The other thing you can see through these glass jars is the amount of sediment at the bottom of the vat. The weakest vat has very little and it gets progressively deeper with the stronger vats. I currently have a liter vat that I have been using for over a year now. How many bananas or sweet potatoes do you need to reduce 10 grams of indigo?

Take a good guess. Making small experimental vats in glass jars has taught me a great deal about how the vat works. However, I have found that my sediment reduces when I am not actively dyeing all the time although I stir it every so often to keep it healthy and check its pH etc. Joy will probably debunk this theory! It is helpful when the small test vats are in transparent bottles, unlike my large vats, so that you can actually see the sediment, but I have never left one of those go for an extended period of time months?

I will try and keep those small vats around for a time, dye with them, and see what happens. I will also check with Joy. She mentioned once that lime in particular causes a lot of sediment and I think it may be plaster though I have not confirmed that. I also have a vat made with fructose and lye sodium hydroxide going and trying to make sense of that. We will all learn this together….

Thank you Catherine for another fascinating article. I so look forward to receiving them and following your experiments and results. Certainly it makes me so awe inspired at the thousands of years of knowledge that dyers in every culture are part of. Thank you. Hi Catharine! Really enjoyed this post. Seeing the vat in a clear container really brought some new insights for me.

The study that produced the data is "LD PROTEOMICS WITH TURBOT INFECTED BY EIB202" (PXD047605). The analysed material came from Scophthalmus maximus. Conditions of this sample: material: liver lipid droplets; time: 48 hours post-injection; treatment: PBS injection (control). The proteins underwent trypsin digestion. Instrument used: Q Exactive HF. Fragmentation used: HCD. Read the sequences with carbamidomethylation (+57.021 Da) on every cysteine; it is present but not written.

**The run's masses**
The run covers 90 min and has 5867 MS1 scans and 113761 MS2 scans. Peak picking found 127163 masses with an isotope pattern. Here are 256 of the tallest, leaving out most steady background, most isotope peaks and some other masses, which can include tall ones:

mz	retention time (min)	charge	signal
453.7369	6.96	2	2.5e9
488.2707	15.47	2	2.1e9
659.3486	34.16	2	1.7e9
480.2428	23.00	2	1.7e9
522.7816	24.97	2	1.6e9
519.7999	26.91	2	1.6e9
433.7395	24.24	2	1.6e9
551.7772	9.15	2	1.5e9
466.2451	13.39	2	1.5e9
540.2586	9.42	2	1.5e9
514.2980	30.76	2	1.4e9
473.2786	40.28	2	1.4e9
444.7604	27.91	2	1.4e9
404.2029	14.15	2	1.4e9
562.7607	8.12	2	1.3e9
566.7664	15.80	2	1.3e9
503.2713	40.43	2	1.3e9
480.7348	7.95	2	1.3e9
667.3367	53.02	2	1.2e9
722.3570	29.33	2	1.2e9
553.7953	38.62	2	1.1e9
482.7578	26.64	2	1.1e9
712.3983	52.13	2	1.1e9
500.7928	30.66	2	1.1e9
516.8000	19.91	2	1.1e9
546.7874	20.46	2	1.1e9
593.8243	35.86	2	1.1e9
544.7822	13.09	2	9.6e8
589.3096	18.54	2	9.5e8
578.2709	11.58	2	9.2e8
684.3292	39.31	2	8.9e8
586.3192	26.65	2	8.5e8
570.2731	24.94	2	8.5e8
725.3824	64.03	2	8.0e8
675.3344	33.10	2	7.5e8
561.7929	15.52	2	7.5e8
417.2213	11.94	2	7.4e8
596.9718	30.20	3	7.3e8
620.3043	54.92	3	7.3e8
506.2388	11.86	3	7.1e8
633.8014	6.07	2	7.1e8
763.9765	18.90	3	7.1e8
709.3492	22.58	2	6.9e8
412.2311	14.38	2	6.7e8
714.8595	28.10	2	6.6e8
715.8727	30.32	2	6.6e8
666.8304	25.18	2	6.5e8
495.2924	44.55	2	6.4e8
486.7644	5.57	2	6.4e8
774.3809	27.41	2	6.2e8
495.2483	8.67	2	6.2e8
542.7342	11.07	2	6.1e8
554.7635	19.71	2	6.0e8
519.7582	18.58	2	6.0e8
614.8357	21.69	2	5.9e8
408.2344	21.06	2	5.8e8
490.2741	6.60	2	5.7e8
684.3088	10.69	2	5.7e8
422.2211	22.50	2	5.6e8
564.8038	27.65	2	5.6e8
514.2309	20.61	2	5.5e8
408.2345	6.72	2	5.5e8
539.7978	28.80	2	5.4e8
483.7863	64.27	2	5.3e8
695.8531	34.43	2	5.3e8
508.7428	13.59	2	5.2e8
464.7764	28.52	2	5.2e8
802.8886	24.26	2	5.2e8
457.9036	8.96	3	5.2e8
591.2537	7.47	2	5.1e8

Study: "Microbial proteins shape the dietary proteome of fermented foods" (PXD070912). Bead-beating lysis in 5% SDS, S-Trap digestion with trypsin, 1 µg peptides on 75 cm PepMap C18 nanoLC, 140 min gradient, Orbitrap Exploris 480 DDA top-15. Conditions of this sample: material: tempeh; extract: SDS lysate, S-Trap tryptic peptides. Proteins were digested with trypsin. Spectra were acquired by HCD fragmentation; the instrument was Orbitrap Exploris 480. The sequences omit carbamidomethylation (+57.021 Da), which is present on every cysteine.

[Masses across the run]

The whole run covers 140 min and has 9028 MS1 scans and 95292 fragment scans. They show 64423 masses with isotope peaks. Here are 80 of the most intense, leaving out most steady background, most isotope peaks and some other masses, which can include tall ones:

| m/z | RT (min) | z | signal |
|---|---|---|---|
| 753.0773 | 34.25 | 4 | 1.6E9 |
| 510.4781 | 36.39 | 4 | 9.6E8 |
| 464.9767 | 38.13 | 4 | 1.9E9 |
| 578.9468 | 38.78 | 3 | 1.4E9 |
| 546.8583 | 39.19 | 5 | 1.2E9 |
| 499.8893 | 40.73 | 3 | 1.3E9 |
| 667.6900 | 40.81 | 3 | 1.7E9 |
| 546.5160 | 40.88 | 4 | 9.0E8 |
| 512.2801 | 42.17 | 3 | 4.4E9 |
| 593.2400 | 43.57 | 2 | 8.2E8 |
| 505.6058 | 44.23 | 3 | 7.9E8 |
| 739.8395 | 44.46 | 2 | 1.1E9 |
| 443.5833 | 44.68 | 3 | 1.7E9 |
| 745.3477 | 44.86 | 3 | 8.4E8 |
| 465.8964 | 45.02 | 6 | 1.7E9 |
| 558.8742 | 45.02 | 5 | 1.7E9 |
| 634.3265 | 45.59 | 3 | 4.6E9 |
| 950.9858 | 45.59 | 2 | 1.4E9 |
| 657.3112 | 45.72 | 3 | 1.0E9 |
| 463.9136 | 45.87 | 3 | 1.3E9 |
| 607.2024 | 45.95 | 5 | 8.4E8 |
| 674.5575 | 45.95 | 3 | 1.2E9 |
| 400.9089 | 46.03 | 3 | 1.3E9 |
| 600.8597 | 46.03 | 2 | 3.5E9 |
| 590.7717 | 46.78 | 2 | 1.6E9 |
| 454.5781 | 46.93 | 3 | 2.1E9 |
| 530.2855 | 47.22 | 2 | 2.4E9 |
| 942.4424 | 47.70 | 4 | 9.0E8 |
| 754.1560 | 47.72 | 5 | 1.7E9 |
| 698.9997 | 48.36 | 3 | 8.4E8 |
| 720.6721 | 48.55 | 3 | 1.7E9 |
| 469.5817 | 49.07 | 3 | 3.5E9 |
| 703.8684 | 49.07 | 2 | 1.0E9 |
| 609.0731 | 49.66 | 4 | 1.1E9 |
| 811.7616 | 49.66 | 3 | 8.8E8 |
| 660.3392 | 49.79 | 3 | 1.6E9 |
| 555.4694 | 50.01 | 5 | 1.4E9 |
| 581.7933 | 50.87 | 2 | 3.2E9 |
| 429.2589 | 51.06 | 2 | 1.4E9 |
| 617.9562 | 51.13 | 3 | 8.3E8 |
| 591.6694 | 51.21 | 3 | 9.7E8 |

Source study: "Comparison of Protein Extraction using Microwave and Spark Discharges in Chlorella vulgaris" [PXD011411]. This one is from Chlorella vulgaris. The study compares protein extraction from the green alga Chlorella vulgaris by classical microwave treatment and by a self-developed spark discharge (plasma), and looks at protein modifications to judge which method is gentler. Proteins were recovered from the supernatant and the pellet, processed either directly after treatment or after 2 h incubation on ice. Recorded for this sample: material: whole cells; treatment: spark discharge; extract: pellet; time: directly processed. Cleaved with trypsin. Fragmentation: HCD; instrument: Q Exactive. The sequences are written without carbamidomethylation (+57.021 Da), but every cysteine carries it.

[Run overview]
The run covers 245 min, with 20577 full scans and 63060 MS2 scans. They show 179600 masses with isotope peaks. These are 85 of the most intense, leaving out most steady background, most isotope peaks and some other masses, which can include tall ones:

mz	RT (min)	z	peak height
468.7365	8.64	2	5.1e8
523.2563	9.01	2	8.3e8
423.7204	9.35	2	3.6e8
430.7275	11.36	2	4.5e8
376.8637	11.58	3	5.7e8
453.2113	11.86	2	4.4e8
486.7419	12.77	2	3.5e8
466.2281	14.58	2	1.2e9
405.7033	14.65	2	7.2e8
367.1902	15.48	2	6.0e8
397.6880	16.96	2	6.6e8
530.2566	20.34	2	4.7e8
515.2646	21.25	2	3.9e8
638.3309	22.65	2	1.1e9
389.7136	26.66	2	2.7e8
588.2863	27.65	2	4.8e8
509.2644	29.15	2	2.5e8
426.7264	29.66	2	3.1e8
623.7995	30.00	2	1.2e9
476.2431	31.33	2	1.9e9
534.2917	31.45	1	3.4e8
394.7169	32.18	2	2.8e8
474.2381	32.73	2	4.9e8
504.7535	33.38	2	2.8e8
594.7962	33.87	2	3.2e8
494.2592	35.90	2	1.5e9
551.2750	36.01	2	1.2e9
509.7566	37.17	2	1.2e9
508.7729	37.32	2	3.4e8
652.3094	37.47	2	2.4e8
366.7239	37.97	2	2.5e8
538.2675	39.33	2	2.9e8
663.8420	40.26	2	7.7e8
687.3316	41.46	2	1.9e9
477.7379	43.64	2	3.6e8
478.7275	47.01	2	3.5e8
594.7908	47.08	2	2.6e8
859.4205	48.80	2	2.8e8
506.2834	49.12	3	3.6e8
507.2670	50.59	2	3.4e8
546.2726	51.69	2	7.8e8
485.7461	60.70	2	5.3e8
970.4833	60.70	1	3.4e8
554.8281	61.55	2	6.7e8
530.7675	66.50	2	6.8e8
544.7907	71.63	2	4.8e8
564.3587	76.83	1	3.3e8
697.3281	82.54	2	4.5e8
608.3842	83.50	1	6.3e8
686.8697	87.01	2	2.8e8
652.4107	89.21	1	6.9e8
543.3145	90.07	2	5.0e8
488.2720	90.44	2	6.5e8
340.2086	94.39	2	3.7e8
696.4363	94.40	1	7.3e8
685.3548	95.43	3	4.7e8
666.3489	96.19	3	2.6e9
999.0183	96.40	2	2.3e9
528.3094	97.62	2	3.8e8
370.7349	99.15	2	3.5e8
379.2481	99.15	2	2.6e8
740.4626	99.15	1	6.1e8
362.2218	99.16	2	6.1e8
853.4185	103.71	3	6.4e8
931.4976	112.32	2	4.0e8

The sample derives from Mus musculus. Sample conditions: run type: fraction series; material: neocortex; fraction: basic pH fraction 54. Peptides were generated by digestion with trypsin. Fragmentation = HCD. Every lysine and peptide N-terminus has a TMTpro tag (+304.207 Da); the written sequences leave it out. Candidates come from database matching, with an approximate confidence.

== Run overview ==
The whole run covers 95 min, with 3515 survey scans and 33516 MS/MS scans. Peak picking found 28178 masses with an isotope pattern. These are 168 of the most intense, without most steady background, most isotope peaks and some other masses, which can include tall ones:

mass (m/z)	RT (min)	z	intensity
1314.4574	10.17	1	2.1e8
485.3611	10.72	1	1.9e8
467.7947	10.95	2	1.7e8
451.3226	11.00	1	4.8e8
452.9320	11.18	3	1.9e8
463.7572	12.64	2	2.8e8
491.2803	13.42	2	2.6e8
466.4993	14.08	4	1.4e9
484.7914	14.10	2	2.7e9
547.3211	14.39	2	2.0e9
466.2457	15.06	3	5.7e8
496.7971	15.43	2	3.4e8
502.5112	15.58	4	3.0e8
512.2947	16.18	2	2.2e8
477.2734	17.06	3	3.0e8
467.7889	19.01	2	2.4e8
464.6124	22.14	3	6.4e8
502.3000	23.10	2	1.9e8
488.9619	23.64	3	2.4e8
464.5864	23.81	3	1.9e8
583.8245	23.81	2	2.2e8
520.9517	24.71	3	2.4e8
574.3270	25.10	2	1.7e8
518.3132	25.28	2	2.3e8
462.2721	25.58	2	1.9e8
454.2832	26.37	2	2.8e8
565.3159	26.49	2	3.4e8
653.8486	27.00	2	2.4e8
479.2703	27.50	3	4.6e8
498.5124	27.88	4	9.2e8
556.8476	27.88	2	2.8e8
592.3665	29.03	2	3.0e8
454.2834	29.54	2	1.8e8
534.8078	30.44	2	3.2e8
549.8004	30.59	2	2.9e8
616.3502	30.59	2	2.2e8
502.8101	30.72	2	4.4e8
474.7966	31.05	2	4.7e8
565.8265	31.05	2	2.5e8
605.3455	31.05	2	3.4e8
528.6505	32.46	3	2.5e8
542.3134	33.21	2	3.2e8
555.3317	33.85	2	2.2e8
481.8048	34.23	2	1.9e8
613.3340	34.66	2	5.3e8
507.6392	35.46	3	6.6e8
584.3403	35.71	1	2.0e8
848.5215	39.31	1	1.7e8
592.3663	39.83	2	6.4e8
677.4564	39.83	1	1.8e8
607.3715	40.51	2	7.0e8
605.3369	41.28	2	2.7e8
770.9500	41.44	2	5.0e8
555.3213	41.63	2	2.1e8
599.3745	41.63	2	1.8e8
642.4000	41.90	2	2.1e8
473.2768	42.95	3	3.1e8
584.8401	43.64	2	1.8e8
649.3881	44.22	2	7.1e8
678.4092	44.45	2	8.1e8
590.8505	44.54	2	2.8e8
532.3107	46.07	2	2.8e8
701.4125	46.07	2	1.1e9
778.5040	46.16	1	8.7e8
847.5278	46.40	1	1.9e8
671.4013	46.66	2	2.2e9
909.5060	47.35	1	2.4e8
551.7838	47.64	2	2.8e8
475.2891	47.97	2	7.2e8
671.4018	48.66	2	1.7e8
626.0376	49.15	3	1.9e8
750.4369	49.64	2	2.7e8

In the case of the the 2 g.Extremely easy to use, Pre-Reduced Indigo makes setting up an Indigo vat almost effortless. There is no need to grind, then paste up the Indigo granules because they dissolve easily in water.

indigo vat dye

You can have the vat prepared in about 10 minutes! Do not use utensils or dishes used for eating. Wear gloves. Always work in a well ventilated area. When using bulk pre-reduced Indigo, the following recipe provided to us by the manufacturer fits well in a 5 gallon bucket:. Make vat with warm water, about 80 to 90 degrees Fahrenheit. A cylinder shaped container with a tight fitting lid works the best.

Try to dissolve the Soda Ash by adding a little boiling water to it.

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It won't completely dissolve. Add the soda ash to the vat. With a dowel or stirring stick, stir in a circle, going in one direction.

Slow down and reverse the direction of the stirring, dragging your stir stick along the outer edge of the vat before removing your stir stick. This will bring the foam that has formed, which is called the flower, to the center. Let the mixture settle. The liquid should be a clear yellowish-green color. When you are ready to dye, wet your fabric and squeeze out any excess water. Skim the flower and crust off the top of the vat and set aside. Enter your wetted-out fabric slowly and manipulate under the surface of the water.

You don't want to stir up the sediment at the bottom of the vat. Nicely, you get way less with this product than with natural indigo. Squeeze the fabric as you lift it out trying not to drip or make bubbles, as this introduces more oxygen into the vat.

When you lift your fabric out, it will be a yellow-green color. As the air hits the fabric, the indigo will gradually oxidize and the fabric will turn blue. After 15 to 20 minutes, you can re-dip your fabric for darker shades, or rinse and un-tie if doing tie-dye and wash. Put a lid on the vat and it will be ready for another dye session when you need it.